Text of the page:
Wednesday, October 5, 2011

All-Star Western #1 - A Review

Oddly enough, despite being a fan of Justin Gray and Jimmy Palmiotti in general, I never picked up any of their run on Jonah Hex. Nothing against that grizzled-old bounty hunter - I've just never been much for Westerns, despite being a native Texan all my life. But having finished All-Star Western #1, I see what I've missed and what a fool I've been for not following two of my favorite writers out of my element.

Ironically, Jonah Hex is as out of his element in this book as I am reading a Western. Summoned east to Gotham City to aid the police in the search for a killer dubbed The Gotham Butcher, Hex sticks out like a sore thumb even without his famous scarred face - something the current Police Commissioner objects to even more than the hiring of a bounty hunter in the first place. Tagging along with Hex, despite his objections, is a local doctor named Amadeus Arkham, who has some nonsensical theories (according to the Police Commissioner, anyway) about analyzing crime scenes to learn about how the killer thinks. Hex's investigation will lead from the lowest alleyways to the heights of high society, where it seems a secret society holds the answers he seeks.

Gray and Palmiotti spin an enjoyable story, though we can see their influences clearly. The Gotham Butcher is a clear analog for Jack The Ripper and the society taking over Gotham's power elite is clearly meant to mimic the Skull and Bones/Freemasons. Hex and Arkham also make a rather amusing parody of the standard Holmes/Watson detective team, with Hex playing the detective who gets amazing results through brute force, not deduction and Arkham, who also serves as our narrator, more devoted to psychoanalyzing the people around him than telling the story plainly as Watson did.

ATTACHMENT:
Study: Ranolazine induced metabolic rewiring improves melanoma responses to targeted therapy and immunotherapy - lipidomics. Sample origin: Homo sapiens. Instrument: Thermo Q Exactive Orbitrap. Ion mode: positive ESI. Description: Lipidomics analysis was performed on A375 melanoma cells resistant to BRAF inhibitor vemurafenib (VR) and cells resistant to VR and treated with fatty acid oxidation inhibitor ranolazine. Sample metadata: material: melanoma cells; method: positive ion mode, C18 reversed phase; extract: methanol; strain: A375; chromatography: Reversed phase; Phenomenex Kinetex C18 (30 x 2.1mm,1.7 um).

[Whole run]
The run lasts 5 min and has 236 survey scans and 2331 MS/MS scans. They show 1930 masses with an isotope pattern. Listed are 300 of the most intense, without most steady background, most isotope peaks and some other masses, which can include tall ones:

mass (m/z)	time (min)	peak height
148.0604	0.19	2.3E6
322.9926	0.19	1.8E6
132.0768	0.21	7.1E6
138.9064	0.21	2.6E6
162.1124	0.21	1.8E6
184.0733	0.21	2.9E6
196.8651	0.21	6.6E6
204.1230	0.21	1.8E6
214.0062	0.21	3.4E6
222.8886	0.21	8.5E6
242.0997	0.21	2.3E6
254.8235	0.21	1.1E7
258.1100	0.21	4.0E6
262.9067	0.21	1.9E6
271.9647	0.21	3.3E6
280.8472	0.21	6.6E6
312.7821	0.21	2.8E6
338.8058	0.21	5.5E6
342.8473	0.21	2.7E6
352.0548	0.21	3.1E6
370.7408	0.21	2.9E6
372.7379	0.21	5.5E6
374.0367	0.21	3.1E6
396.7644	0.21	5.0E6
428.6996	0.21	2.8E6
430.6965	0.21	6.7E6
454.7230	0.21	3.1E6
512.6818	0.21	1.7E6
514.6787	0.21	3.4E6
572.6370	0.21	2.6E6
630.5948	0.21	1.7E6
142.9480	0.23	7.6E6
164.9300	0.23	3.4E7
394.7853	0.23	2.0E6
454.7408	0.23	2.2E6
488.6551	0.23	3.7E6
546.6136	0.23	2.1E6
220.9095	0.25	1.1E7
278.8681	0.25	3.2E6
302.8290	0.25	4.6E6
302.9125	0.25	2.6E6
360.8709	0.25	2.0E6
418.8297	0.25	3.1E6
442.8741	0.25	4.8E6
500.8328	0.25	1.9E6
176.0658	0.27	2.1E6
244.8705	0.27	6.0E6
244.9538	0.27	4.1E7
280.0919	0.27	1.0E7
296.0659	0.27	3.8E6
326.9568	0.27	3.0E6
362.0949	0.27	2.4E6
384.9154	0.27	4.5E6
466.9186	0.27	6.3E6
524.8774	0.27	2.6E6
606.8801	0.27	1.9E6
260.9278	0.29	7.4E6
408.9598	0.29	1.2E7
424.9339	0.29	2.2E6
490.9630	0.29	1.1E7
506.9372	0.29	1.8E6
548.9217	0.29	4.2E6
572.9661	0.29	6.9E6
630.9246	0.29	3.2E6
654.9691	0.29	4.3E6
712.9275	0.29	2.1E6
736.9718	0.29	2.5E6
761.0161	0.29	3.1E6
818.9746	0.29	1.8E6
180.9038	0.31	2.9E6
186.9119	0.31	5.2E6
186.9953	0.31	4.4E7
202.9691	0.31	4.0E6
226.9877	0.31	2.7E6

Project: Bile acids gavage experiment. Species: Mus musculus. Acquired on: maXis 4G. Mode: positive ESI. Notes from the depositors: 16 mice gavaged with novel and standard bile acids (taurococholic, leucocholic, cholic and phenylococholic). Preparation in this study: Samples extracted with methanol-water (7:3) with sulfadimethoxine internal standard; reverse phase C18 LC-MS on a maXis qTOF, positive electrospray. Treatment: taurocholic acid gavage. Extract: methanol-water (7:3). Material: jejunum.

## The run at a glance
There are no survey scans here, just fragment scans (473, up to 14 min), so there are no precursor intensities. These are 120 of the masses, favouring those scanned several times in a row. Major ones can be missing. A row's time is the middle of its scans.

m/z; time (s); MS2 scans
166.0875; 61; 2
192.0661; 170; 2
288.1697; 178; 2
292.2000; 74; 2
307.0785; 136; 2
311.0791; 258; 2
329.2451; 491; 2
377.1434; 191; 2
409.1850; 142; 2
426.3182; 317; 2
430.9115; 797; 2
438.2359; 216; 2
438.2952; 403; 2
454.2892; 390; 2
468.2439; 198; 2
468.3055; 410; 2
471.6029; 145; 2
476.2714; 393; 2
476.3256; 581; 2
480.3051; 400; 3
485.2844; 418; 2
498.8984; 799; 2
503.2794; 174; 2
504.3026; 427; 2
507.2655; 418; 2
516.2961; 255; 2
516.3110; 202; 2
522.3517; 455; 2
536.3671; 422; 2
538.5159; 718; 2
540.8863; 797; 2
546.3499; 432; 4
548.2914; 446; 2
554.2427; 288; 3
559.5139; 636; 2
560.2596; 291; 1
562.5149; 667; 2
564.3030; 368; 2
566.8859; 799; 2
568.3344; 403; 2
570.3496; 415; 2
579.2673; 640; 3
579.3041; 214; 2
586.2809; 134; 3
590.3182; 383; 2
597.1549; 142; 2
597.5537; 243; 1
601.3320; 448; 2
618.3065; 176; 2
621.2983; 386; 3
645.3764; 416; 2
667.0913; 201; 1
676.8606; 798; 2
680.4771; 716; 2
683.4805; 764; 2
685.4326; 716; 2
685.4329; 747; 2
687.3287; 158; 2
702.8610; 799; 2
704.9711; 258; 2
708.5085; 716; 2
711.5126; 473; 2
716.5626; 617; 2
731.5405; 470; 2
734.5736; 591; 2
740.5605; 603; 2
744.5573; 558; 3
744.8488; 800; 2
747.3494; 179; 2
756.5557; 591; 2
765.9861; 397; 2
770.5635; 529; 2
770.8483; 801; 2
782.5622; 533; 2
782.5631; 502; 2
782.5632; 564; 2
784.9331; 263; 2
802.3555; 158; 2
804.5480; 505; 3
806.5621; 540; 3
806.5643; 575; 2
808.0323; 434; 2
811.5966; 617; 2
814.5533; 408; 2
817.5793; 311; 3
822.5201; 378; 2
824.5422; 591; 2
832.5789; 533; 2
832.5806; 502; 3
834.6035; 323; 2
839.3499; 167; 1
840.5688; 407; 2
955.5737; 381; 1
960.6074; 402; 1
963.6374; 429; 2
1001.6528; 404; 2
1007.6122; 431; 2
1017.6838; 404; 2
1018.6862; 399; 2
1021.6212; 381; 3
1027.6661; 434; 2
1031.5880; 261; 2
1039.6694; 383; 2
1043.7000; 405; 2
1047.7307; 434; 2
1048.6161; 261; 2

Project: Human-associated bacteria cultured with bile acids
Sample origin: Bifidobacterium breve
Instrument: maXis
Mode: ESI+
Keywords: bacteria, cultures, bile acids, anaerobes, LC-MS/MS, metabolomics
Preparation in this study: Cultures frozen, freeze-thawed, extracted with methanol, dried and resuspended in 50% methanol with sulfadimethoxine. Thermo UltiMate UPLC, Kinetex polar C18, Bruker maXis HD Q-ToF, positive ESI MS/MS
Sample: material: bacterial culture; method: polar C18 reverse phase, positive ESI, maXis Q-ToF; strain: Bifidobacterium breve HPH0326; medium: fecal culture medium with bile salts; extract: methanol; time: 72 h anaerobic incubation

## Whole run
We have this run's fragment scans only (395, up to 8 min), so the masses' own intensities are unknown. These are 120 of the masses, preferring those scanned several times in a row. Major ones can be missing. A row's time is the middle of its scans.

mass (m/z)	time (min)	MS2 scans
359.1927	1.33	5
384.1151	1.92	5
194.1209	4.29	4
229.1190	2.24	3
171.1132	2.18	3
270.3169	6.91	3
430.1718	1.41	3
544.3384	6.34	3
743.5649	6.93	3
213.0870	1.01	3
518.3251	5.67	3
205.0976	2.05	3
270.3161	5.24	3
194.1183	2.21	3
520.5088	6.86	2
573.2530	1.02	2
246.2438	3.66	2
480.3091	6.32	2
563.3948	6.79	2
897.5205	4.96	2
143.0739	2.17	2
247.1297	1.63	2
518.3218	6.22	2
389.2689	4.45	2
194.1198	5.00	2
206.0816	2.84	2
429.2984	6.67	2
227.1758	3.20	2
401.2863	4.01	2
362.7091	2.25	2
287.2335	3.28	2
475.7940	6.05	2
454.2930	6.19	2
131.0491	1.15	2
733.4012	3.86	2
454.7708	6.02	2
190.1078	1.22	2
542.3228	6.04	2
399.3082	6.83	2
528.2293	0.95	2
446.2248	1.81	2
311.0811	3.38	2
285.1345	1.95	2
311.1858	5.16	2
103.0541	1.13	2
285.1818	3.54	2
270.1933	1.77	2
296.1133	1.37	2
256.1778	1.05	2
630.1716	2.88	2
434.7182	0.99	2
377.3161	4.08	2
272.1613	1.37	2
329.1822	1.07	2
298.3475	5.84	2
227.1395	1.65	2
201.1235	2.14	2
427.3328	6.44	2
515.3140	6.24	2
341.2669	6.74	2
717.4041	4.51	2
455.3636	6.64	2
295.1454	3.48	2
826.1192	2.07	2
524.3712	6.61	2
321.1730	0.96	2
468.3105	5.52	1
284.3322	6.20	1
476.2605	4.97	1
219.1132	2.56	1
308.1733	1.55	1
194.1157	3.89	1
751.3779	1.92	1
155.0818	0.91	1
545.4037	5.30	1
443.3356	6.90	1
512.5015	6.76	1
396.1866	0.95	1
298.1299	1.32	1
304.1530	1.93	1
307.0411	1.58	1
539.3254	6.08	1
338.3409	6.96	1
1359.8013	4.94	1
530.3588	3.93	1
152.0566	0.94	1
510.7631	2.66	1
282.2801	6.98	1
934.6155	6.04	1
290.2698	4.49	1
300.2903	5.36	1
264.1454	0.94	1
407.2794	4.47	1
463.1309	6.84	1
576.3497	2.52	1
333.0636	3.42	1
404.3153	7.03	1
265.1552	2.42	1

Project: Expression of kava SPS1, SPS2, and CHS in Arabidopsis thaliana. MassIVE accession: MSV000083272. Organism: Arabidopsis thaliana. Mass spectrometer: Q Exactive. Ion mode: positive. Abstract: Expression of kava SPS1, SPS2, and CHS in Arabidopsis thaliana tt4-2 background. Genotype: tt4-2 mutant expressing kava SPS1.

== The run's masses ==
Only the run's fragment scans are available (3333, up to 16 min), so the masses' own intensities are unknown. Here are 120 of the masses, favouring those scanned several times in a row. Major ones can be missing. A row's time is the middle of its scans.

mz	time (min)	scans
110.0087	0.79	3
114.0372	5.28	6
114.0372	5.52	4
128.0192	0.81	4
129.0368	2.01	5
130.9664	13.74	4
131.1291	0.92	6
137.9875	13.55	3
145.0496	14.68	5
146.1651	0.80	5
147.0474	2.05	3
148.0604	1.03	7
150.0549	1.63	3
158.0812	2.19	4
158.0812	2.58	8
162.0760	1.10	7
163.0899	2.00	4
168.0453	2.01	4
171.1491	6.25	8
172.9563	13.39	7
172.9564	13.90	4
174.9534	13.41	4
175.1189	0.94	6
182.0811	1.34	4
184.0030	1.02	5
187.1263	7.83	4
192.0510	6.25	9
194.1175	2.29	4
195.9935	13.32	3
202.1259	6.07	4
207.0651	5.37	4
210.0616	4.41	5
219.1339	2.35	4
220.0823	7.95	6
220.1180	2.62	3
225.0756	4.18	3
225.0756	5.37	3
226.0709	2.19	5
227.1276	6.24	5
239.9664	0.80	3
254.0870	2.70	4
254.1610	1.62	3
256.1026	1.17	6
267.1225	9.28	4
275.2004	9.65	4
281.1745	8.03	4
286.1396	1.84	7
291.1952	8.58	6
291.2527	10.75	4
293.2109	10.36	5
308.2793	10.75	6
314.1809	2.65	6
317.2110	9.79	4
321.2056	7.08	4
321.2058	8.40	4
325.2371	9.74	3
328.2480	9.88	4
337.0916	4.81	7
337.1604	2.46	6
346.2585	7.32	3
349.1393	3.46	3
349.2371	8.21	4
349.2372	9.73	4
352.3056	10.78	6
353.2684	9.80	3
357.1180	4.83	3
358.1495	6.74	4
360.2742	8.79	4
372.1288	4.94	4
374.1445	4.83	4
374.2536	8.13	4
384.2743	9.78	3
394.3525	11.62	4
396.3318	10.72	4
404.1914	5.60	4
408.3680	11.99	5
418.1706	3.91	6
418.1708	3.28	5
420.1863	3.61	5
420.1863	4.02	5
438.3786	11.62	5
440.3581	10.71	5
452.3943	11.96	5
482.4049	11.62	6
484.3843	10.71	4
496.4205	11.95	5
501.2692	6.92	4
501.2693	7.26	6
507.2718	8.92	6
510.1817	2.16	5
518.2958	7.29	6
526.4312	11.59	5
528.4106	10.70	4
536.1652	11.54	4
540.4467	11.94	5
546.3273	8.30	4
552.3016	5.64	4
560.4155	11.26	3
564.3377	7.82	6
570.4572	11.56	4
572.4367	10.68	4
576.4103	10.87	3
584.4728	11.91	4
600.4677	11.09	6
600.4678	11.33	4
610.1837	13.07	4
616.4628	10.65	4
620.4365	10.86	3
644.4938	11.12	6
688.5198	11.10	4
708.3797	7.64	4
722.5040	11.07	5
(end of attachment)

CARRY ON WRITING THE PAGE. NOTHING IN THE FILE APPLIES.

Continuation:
The art by Moritat deserves special praise. The penciling and inking itself is good but it is the coloring that truly sets this book apart. While many of the New 52 titles possess a gray, washed-out look for one reason or another, the palette used here - combined with Mortiat's style - creates the illusion that we are looking not at a comics page but at a sepia-toned photograph from the wild west era. The coloring changes toward the end, with a high-society party offering sightly better color quality (perhaps a more expensive camera was used?) in order to showcase the fancy clothes of the power elite of Gotham. This effect is used to great subtly in the earlier scenes, in which the red clothes of a prostitute Hex questions cause her to stand out from the rest of the room.

Even if you're not much for Westerns, I'd recommend this book without hesitation. The story is easy enough to get into and subtly hilarious if you're a fan of genre fiction - westerns or mysteries. The artwork is top-notch, with the coloring creating the illusion that we are looking at photographs of the past. All in all, a fine read.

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